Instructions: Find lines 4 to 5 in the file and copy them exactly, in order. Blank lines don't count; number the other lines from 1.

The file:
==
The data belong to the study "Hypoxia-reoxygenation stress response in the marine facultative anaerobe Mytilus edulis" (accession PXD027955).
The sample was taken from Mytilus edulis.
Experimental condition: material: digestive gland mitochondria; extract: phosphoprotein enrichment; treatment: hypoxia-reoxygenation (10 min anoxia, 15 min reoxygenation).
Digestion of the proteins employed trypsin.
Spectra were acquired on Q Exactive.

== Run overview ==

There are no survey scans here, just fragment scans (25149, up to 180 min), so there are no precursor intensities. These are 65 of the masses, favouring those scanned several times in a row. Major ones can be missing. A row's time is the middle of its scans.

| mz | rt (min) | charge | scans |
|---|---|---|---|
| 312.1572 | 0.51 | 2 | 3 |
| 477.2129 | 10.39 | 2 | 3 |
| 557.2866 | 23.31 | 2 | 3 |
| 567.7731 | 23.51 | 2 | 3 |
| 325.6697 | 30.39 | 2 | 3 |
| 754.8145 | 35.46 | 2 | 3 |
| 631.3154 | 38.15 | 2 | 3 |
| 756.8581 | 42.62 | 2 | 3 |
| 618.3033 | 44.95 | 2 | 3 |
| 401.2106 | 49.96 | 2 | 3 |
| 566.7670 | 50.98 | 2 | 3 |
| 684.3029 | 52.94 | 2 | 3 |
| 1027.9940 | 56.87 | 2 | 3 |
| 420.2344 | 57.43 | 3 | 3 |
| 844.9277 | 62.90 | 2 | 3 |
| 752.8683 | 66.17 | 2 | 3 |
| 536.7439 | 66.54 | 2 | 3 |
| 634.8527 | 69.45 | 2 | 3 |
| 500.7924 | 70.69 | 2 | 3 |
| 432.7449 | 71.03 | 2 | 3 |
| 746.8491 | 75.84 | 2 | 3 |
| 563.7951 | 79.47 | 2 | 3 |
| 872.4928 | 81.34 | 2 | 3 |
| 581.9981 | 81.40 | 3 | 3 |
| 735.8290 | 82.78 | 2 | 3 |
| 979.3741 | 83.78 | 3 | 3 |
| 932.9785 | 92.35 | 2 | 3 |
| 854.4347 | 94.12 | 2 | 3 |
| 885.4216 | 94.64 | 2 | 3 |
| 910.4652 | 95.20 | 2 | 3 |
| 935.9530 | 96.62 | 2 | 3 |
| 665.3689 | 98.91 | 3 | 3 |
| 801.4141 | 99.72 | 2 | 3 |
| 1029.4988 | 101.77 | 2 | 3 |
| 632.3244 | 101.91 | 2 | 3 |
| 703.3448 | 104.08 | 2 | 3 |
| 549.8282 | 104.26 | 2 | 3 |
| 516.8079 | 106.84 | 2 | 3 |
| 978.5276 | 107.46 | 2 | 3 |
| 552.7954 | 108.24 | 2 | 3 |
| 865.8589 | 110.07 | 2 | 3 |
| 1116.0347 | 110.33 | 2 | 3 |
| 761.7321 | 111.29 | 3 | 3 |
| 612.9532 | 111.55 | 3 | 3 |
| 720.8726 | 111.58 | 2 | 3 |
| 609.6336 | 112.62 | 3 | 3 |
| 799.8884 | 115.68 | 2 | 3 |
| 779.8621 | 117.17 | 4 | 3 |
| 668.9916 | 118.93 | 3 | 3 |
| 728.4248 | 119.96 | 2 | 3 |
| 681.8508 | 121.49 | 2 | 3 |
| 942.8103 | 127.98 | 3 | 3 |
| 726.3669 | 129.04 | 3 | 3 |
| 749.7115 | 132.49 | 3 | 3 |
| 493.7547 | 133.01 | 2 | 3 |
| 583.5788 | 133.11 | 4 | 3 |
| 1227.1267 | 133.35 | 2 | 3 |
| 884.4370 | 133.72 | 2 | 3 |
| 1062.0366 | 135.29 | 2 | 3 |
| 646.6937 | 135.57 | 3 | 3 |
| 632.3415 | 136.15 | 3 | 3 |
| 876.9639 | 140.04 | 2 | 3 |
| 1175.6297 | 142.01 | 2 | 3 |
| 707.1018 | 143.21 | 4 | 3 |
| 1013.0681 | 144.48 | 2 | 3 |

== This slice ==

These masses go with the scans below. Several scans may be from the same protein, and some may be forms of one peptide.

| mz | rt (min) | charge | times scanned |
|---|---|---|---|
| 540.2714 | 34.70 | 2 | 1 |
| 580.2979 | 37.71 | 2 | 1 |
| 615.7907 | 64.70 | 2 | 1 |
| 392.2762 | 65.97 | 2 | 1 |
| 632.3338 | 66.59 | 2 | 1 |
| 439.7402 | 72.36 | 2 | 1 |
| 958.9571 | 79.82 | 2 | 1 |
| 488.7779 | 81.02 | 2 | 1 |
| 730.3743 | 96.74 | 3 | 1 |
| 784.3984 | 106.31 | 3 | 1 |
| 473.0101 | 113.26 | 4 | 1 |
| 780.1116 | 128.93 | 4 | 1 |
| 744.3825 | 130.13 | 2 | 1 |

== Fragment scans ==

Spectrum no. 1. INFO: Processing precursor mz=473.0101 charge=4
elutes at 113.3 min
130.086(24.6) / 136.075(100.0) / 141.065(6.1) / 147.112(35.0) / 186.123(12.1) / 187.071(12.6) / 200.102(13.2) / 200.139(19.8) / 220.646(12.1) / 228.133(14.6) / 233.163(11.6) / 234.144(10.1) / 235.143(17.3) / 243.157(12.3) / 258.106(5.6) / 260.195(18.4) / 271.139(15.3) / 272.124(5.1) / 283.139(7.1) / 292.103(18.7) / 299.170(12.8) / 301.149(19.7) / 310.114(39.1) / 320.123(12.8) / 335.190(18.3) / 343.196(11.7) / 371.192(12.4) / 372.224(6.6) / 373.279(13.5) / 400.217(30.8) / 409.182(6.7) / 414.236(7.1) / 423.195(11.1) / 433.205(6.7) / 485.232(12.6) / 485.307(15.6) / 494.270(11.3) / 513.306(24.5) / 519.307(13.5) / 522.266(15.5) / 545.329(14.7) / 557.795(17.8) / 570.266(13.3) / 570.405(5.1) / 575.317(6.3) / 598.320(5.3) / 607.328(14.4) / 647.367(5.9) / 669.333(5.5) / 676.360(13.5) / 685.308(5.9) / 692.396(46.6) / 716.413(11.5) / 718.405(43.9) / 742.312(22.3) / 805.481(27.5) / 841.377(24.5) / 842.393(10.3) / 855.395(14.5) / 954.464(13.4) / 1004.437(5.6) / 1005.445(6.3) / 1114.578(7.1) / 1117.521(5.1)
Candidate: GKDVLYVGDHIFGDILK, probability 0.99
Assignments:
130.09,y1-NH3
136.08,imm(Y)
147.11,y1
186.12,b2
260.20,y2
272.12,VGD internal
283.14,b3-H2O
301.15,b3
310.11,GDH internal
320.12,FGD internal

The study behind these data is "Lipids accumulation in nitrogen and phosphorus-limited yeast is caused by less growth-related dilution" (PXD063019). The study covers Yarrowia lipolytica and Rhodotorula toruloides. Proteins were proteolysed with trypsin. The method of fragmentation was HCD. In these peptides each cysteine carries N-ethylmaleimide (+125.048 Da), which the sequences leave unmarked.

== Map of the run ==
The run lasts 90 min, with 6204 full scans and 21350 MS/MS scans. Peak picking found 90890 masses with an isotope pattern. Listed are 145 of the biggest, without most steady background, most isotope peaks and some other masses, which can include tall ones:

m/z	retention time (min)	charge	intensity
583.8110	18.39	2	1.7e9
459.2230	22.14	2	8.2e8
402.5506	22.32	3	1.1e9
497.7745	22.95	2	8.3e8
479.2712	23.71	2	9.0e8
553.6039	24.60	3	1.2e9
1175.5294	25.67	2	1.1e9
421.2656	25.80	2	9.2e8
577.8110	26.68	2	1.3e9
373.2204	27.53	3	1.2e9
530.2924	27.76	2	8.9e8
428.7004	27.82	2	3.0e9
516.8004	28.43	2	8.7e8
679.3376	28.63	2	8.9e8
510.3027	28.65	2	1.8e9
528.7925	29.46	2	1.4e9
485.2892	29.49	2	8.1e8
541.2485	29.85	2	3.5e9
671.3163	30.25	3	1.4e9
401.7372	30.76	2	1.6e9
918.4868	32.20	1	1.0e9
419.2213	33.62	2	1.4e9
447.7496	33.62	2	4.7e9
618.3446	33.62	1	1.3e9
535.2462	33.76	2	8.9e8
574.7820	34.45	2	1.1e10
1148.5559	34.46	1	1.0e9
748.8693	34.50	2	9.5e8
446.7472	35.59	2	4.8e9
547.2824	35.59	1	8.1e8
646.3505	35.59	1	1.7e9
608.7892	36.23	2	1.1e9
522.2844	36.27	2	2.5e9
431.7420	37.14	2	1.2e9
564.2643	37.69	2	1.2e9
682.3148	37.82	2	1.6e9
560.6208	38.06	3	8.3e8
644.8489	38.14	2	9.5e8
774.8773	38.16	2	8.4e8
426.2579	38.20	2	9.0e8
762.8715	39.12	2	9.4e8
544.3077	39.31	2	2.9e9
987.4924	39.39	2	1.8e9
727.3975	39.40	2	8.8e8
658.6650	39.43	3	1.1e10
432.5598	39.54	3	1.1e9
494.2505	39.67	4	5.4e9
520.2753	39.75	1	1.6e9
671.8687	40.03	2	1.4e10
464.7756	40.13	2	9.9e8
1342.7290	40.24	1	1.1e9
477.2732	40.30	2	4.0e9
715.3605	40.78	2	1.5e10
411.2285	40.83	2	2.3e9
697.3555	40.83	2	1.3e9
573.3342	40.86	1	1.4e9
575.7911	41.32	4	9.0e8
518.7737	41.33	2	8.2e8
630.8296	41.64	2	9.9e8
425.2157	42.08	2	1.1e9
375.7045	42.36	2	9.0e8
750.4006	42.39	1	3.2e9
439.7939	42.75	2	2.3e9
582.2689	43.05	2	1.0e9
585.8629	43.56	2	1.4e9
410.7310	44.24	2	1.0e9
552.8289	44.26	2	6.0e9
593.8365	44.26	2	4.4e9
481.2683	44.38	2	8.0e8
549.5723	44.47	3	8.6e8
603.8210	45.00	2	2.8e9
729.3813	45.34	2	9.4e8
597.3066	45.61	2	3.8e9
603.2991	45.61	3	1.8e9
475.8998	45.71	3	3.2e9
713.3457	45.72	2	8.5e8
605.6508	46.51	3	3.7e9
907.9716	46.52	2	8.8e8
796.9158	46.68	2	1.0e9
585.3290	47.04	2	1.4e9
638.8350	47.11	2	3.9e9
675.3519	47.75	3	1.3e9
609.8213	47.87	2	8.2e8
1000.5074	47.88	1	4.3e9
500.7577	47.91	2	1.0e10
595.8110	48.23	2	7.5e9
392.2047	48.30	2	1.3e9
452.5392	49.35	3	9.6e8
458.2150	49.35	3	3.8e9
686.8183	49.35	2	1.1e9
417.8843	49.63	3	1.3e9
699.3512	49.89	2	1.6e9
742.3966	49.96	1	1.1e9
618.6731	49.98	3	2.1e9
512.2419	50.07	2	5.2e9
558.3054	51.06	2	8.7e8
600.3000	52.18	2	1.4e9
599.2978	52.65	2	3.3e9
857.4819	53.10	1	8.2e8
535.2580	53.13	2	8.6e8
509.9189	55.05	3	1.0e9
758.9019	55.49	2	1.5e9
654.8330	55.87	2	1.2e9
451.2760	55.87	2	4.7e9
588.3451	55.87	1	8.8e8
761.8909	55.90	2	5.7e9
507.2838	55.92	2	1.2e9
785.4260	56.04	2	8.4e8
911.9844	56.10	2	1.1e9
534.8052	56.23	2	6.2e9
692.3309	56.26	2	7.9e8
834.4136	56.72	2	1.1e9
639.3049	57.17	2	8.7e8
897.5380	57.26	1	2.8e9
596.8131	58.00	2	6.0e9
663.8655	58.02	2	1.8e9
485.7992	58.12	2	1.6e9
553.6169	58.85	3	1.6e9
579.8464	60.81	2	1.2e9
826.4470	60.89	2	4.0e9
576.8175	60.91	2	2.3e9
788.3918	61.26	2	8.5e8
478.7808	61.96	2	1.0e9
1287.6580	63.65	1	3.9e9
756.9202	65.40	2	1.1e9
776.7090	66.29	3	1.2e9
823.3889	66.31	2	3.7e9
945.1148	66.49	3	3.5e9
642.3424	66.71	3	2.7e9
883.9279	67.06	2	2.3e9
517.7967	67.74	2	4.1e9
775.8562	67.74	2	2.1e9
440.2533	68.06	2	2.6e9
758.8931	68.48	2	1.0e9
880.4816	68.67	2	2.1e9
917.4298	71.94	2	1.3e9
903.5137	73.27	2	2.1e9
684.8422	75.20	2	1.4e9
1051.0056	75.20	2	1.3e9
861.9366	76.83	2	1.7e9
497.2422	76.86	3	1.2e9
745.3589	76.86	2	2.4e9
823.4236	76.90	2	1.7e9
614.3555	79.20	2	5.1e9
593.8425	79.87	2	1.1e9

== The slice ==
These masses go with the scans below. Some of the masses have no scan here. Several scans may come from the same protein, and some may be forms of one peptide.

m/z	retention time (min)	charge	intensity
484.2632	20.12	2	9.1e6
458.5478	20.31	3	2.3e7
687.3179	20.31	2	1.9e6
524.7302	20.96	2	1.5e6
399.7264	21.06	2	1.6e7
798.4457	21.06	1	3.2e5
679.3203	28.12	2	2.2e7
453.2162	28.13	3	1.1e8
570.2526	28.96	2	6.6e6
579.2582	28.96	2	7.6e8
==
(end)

Digestion of the proteins employed trypsin.
Spectra were acquired on Q Exactive.